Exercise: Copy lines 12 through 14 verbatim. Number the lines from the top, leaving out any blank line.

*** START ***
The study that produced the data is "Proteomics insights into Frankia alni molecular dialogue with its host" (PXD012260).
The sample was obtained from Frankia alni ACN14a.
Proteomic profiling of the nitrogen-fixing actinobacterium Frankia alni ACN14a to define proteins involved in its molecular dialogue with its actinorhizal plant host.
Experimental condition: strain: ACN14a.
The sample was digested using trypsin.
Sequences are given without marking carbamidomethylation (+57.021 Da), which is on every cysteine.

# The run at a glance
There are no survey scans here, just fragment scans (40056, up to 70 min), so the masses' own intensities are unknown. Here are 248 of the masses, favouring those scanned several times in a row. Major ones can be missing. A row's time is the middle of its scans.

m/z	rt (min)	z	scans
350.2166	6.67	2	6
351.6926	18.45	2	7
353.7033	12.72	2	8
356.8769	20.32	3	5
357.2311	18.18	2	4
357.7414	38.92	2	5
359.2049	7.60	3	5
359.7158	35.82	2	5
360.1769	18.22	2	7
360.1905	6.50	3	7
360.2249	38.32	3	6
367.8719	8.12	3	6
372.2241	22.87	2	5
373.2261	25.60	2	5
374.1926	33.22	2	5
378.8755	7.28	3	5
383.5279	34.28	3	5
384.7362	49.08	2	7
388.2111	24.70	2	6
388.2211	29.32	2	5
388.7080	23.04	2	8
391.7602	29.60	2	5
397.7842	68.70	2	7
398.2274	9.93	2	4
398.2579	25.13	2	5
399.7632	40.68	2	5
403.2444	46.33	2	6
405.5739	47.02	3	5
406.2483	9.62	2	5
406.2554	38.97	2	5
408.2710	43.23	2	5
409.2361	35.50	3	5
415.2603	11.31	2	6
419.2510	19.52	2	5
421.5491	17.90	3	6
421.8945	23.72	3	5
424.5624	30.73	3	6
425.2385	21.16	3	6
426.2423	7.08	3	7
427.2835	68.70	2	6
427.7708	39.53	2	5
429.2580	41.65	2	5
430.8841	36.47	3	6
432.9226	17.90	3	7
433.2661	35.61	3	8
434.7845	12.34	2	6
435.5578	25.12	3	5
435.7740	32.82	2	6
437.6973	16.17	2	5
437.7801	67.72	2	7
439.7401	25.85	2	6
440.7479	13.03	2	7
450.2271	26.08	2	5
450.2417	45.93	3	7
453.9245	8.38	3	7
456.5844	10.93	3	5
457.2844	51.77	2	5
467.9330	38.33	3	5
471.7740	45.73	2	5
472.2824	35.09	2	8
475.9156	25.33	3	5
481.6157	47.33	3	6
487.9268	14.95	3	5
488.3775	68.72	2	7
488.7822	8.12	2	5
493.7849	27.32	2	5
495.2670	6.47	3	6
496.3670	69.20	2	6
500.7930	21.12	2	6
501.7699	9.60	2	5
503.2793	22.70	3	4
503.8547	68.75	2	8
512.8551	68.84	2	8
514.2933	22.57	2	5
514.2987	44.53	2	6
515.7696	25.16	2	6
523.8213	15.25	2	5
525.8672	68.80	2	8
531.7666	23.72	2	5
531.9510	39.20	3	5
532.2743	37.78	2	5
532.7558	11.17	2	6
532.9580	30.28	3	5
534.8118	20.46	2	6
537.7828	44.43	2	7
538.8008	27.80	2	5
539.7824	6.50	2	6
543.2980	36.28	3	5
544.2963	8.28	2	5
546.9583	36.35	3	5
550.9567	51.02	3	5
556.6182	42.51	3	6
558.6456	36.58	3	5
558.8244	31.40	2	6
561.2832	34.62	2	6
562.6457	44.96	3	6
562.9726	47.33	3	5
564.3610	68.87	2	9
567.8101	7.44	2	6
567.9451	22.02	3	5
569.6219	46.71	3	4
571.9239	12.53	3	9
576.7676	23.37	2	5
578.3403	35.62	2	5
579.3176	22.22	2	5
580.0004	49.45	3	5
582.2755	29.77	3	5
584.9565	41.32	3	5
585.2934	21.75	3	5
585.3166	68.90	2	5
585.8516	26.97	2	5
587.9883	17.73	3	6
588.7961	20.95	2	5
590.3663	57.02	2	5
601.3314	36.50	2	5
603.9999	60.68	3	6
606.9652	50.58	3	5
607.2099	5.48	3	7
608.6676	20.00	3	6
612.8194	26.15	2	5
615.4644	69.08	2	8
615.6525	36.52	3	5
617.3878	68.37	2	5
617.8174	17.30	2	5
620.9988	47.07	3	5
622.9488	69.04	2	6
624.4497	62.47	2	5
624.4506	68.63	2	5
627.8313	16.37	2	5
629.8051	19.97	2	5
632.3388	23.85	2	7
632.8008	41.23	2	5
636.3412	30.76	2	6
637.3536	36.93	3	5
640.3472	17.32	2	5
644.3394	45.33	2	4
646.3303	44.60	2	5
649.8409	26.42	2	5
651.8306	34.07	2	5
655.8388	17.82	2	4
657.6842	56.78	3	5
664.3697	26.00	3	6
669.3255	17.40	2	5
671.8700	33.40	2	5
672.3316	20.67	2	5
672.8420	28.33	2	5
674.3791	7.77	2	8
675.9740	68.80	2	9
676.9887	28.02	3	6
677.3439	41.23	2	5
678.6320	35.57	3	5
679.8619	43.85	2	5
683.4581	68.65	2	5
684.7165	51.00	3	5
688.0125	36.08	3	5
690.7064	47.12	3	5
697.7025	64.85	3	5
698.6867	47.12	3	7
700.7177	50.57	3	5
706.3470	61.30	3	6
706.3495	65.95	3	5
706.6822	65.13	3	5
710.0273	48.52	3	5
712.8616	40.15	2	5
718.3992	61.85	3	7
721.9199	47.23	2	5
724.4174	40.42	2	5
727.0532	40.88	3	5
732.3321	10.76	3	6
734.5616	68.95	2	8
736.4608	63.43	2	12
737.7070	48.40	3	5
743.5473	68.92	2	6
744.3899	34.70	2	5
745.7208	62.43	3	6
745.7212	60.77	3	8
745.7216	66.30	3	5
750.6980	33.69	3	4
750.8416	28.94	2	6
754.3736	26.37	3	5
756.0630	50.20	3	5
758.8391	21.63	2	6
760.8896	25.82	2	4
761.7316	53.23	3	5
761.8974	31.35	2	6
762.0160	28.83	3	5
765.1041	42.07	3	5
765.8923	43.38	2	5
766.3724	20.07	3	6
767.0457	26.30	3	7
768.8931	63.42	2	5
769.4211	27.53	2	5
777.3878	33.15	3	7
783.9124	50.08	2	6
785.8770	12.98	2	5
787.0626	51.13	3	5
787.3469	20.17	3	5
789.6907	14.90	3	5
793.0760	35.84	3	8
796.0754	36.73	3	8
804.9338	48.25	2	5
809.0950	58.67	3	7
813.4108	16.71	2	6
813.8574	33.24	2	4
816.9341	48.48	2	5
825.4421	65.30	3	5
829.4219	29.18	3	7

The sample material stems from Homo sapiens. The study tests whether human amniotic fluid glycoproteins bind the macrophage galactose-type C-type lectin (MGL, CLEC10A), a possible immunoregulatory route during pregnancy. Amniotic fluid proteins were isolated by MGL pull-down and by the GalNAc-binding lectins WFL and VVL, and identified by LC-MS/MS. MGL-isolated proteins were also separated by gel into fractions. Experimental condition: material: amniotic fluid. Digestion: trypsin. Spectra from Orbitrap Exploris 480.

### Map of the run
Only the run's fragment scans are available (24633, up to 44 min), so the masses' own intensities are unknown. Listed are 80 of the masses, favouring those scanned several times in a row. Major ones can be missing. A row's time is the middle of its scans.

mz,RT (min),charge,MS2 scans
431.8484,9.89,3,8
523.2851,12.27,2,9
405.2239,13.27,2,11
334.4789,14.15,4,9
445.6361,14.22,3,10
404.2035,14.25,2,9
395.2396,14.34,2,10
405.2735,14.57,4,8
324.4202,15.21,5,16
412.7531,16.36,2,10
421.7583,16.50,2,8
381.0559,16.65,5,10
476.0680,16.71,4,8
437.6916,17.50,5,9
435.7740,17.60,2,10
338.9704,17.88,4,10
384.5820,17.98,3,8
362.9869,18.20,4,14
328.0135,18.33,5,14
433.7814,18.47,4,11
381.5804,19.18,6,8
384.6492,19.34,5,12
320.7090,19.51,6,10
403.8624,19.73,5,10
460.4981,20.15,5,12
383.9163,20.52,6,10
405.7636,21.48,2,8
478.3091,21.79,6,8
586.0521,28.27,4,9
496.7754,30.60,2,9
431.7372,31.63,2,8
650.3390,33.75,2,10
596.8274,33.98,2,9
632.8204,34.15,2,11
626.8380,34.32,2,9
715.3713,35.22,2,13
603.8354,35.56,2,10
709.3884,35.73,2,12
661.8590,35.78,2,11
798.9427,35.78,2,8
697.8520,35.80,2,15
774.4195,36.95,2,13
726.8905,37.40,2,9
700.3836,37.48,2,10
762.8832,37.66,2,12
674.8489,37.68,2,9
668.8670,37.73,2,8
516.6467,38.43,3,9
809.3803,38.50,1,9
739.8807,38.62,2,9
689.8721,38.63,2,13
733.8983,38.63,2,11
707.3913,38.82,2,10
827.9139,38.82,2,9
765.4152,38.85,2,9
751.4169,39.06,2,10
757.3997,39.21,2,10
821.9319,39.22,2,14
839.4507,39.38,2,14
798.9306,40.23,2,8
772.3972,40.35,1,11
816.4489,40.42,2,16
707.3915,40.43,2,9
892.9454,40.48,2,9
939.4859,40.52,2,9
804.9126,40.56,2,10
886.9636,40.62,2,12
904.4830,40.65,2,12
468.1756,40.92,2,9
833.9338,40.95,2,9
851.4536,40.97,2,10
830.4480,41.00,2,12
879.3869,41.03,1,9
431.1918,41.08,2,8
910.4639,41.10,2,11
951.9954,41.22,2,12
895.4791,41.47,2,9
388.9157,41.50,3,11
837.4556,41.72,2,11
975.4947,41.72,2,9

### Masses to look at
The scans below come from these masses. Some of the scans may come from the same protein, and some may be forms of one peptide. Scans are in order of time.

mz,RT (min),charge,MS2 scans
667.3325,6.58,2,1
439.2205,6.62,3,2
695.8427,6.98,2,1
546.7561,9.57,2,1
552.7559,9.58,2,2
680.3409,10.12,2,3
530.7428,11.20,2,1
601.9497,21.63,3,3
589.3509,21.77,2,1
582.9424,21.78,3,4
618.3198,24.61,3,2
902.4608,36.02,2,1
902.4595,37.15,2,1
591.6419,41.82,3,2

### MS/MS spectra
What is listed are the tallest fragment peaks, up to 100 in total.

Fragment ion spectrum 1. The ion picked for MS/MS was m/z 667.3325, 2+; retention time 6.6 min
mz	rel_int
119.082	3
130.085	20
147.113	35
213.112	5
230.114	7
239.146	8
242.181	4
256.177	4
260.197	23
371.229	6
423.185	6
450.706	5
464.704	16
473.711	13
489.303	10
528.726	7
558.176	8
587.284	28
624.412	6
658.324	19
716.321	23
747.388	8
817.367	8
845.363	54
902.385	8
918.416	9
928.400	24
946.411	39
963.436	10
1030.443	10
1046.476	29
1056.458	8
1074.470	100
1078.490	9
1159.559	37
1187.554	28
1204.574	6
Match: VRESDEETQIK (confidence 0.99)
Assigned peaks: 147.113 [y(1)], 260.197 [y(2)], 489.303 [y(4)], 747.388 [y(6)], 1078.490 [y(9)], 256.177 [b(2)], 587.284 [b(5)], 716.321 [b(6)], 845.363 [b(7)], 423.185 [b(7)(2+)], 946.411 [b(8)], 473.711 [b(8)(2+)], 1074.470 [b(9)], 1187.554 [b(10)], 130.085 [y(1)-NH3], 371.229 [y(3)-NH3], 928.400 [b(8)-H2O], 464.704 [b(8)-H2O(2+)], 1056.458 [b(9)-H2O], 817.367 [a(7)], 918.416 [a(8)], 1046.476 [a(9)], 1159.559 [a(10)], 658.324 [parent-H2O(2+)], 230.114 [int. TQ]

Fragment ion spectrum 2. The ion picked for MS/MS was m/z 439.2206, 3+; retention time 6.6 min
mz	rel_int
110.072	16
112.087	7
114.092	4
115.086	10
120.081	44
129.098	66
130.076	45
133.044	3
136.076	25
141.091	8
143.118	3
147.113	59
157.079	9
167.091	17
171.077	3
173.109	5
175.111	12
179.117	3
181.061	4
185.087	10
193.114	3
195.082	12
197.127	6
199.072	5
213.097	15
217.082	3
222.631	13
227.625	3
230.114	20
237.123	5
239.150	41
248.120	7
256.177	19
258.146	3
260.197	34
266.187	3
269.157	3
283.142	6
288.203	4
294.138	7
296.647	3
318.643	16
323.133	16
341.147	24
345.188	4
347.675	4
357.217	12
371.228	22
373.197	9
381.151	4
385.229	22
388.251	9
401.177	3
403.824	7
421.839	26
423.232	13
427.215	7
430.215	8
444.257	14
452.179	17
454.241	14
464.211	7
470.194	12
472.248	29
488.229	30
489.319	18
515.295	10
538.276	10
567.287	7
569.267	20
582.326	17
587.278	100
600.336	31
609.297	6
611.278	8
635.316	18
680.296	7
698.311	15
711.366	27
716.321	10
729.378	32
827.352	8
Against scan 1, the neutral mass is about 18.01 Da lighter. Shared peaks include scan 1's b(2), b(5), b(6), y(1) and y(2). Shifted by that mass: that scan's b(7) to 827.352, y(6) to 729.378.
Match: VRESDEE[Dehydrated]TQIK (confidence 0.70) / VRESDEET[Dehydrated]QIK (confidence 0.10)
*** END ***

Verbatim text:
353.7033	12.72	2	8
356.8769	20.32	3	5
357.2311	18.18	2	4